Adjustment for fiscal policy discussed
China is likely to give up its pro-active fiscal policy and implement a neutral policy next year, economists said.
The country is also expected to reduce issuing the amount of special treasury bonds, which the government used to fuel its fiscal expansion.
Peng Longyun, a senior economist with the Asian Development Bank, said implementation of a neutral fiscal policy means the government will reduce the ratio of deficits to the total gross domestic product (GDP).
The government will also adjust its fiscal expenditure structure, he said.
Wang Zhao, a senior researcher with the State Council Development Research Centre, said the government has an urgent need to phase out the pro-active policy.
"Long-term reliance on the policy would be harmful to the sustainable development of the country's economy," he said.
The pro-active fiscal policy, characterized by increasing government expenditure mainly on investment in infrastructure projects, was introduced in 1998 to minimize the negative impact of the Asian financial crisis.
The policy has played an important role in speeding up infrastructure construction, expanding domestic demand, increasing employment and fueling the country's fast economic development.
But since the beginning of this year, the country's economy has witnessed an over-investment in fixed assets.
Inflationary pressure has also been increased.
"The pro-active policy partly fuelled overheating in some industries such as cement and steel," Wang said.
He also said if the government had given up the policy earlier, it would not have to take a raft of macro-control measures to prevent the economy from becoming overheated.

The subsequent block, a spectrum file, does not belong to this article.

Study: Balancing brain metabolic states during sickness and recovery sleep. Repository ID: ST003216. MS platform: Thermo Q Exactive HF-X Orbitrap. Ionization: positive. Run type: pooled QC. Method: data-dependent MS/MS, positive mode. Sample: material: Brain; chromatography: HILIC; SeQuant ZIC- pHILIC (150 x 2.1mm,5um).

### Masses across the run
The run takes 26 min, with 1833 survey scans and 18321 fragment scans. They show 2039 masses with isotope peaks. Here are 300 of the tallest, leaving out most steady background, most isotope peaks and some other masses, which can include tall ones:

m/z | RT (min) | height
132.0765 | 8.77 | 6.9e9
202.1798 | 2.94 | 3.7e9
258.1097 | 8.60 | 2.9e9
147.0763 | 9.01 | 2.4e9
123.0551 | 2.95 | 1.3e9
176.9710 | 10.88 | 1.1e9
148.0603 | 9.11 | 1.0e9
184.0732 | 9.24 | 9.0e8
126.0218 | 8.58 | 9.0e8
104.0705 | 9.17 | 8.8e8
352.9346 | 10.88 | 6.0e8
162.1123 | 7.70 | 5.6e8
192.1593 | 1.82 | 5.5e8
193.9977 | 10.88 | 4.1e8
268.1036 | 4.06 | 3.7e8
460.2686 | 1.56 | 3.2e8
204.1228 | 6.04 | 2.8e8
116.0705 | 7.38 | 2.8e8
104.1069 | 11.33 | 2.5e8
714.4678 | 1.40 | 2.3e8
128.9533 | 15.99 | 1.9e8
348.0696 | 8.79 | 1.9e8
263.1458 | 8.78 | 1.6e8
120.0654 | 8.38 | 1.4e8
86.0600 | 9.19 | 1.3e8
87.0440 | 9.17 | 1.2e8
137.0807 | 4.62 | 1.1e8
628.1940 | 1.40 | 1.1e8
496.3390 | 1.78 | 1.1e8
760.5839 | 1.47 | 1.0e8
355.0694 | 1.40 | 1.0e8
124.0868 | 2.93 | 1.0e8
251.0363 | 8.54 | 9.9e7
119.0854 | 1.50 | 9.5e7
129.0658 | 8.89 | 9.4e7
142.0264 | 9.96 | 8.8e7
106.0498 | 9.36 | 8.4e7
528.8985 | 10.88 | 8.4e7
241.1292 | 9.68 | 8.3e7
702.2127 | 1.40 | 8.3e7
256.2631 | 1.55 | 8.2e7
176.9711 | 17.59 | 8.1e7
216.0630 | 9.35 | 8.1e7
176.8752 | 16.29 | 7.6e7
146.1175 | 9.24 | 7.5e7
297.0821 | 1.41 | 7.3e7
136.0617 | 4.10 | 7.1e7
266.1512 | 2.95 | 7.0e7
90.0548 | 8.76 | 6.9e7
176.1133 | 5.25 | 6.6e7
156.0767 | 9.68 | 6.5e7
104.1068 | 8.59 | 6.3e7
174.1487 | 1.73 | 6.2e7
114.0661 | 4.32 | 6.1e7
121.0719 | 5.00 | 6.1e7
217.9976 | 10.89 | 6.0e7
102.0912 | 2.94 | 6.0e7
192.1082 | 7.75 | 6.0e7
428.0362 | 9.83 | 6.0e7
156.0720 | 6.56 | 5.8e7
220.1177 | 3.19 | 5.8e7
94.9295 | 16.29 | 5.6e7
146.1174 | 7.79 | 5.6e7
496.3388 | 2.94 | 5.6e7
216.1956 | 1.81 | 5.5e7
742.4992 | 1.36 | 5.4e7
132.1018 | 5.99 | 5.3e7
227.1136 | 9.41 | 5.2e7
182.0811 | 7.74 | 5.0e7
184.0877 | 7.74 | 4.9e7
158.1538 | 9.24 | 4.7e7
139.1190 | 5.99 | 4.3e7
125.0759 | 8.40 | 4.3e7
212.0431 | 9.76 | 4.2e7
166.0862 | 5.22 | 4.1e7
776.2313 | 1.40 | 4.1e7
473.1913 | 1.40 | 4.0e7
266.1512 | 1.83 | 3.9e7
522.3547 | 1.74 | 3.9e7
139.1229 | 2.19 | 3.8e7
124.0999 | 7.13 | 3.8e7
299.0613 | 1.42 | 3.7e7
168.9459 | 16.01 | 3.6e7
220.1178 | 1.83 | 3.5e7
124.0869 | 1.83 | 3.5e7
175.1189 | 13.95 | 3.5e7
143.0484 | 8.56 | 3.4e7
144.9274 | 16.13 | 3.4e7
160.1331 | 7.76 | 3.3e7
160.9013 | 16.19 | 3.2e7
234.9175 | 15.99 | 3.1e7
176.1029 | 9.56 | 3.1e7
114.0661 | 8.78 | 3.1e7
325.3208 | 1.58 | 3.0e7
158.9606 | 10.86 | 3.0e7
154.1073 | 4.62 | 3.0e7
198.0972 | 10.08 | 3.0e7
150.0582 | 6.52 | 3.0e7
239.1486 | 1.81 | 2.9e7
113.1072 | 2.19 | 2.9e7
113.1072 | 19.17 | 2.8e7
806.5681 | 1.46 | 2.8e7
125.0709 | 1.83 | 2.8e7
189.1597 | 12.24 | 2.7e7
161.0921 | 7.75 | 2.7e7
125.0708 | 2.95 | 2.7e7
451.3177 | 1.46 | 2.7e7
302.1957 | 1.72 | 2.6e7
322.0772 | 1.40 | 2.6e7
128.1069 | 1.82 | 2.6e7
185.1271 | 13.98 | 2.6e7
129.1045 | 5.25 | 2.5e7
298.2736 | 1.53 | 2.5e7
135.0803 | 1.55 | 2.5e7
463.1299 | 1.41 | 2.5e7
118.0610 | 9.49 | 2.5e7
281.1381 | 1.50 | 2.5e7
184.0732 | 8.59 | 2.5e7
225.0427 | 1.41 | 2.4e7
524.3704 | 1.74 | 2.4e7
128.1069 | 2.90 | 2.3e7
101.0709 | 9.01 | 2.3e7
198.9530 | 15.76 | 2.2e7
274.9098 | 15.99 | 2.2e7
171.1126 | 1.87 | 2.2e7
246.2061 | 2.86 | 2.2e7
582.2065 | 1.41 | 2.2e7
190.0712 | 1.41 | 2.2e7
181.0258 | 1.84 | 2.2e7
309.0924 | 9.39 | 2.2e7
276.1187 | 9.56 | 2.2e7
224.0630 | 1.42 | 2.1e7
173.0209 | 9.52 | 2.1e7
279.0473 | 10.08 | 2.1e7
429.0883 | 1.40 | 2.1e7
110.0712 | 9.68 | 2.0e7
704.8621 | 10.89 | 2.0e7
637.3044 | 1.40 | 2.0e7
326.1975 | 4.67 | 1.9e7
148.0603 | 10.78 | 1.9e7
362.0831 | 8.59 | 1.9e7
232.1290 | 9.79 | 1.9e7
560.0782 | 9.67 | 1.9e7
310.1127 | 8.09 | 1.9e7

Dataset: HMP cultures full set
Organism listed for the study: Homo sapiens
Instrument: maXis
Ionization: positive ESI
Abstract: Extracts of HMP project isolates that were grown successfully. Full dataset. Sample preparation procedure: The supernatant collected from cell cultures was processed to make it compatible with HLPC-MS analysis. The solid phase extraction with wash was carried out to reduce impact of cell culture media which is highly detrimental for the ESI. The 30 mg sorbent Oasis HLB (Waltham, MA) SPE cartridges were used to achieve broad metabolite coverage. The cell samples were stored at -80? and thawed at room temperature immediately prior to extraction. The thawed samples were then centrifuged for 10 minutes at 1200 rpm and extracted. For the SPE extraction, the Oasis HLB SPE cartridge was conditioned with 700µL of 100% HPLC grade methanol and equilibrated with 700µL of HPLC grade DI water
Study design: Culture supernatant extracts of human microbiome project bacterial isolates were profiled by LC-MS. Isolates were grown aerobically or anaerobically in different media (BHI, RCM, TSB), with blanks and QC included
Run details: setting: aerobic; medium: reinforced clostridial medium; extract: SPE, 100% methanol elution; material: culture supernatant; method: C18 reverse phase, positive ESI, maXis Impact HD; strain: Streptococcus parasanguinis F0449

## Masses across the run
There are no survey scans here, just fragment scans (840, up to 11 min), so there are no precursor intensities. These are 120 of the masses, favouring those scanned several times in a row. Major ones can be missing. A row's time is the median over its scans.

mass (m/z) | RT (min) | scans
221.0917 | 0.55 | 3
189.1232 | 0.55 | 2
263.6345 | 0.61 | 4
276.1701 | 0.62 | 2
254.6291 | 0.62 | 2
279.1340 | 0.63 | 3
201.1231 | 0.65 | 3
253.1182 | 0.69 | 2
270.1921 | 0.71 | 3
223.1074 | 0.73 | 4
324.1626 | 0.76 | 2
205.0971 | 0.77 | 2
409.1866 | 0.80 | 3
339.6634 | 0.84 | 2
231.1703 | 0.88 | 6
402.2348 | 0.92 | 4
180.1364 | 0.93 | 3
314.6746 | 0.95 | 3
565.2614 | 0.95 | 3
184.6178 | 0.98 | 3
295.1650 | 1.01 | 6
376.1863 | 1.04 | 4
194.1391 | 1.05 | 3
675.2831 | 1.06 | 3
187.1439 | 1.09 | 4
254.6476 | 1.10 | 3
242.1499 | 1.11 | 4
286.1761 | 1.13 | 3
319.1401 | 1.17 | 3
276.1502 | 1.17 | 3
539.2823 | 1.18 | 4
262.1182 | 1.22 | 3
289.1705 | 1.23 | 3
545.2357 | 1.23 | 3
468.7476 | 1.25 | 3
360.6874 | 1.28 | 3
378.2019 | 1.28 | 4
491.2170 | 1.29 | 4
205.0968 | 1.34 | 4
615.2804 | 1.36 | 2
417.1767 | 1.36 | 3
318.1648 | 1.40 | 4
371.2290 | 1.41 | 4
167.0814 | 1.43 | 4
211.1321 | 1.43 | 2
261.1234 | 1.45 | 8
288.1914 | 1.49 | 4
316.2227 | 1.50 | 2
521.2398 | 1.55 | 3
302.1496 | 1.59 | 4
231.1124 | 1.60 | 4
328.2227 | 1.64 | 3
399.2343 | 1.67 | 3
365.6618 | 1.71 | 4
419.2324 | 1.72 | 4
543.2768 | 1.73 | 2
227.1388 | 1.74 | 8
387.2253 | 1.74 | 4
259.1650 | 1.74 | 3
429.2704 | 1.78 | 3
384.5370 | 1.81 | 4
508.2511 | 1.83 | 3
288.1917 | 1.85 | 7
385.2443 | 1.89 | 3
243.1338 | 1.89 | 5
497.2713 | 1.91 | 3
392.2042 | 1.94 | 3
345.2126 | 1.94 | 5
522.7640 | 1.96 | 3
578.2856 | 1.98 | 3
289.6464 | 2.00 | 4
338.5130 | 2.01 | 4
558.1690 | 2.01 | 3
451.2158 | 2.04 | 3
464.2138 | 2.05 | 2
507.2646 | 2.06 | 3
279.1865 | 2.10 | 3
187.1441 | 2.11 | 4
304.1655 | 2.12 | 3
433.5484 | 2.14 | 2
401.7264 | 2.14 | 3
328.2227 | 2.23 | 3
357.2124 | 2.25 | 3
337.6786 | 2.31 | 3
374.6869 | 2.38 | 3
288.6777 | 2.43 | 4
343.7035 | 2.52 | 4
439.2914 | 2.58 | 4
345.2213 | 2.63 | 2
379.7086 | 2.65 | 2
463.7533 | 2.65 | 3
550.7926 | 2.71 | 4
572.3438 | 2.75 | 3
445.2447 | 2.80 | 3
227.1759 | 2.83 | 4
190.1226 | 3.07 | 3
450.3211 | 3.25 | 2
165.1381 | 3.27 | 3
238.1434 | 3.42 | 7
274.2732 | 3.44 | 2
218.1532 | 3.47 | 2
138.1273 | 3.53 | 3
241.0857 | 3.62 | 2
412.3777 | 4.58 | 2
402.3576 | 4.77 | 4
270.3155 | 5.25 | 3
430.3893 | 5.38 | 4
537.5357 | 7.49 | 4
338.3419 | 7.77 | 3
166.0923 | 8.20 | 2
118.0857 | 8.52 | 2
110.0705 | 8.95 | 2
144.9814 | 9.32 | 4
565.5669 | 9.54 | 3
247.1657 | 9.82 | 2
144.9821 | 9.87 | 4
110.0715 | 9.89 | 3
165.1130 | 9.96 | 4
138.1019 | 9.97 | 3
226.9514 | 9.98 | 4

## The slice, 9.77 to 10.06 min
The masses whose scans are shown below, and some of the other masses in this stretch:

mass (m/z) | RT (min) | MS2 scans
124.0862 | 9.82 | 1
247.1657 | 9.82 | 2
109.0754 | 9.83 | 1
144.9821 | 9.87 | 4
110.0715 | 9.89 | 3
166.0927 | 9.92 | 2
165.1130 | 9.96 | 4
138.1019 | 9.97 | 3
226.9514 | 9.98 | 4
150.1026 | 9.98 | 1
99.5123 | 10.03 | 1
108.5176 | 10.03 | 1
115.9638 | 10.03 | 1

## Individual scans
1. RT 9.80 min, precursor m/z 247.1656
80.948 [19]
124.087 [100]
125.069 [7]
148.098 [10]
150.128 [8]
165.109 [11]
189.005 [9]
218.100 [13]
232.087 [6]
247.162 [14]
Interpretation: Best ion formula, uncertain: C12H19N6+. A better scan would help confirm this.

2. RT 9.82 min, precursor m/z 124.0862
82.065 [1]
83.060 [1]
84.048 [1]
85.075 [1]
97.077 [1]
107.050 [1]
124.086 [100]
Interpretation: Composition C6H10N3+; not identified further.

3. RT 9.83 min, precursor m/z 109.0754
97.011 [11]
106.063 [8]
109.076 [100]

"Time is ripe for the government to let the pro-active fiscal policy fade out," he said.
Peng said the government is expected to reduce the ratio of next year's deficit to the GDP to pursue the more neutral policy.
"The government may keep the deficit the same amount as that of this year," he said.
But as GDP grew, the ratio of the deficit to the GDP will drop, he said.
Wang said the government is expected to cut the actual deficit/GDP ratio to about 2 per cent next year, from 2.2 per cent predicted for this year, he said.
"So long as the economy does not have big ups and downs, the government could gradually cut the ratio in the coming years to about 1.5 per cent," he said.
Peng said a departure from the pro-active fiscal policy does not mean the more neutral policy is inactive.
"The neutral policy should beef up its role of structural adjustment in the government's macro-control efforts, in co-operation with the monetary policy," Peng said.
For example, an interest rate hike may not have a big enough impact on the over-heated sectors, but will have a big impact on agriculture and small and medium-sized companies.
The government could carry out fiscal measures such as imposing an energy tax to alleviate the pressure on energy.
Meanwhile, it could offer interest subsidies for agriculture.
With an aim to support development of small and medium-sized companies, the fiscal expenditure should help improve the business environment and services for them.
Fiscal expenditure should also pay more attention to social issues such as poverty-relief and education in rural areas, he said.
Peng said China does not have fiscal risks at present, because the country's debts are not very big.
But he said this does not mean the country's fiscal system is free from worries.
The country has a large amount of non-performing assets by State-owned companies, he said.
It also needs a large amount of money to fit the capital gap of establishing a social security system.
Niu Li, a senior economist with the State Information Centre, said the government also needs money to complete unfinished infrastructural projects and to support its efforts to develop old industrial bases in the country's northeastern regions.
As a result, the government will continue to issue a certain amount of special treasury bonds next year, he said.
However the amount of special bonds will be reduced, he said.
Some economists predict the country will reduce the special bonds by less than 30 billion yuan (US$3.6 billion).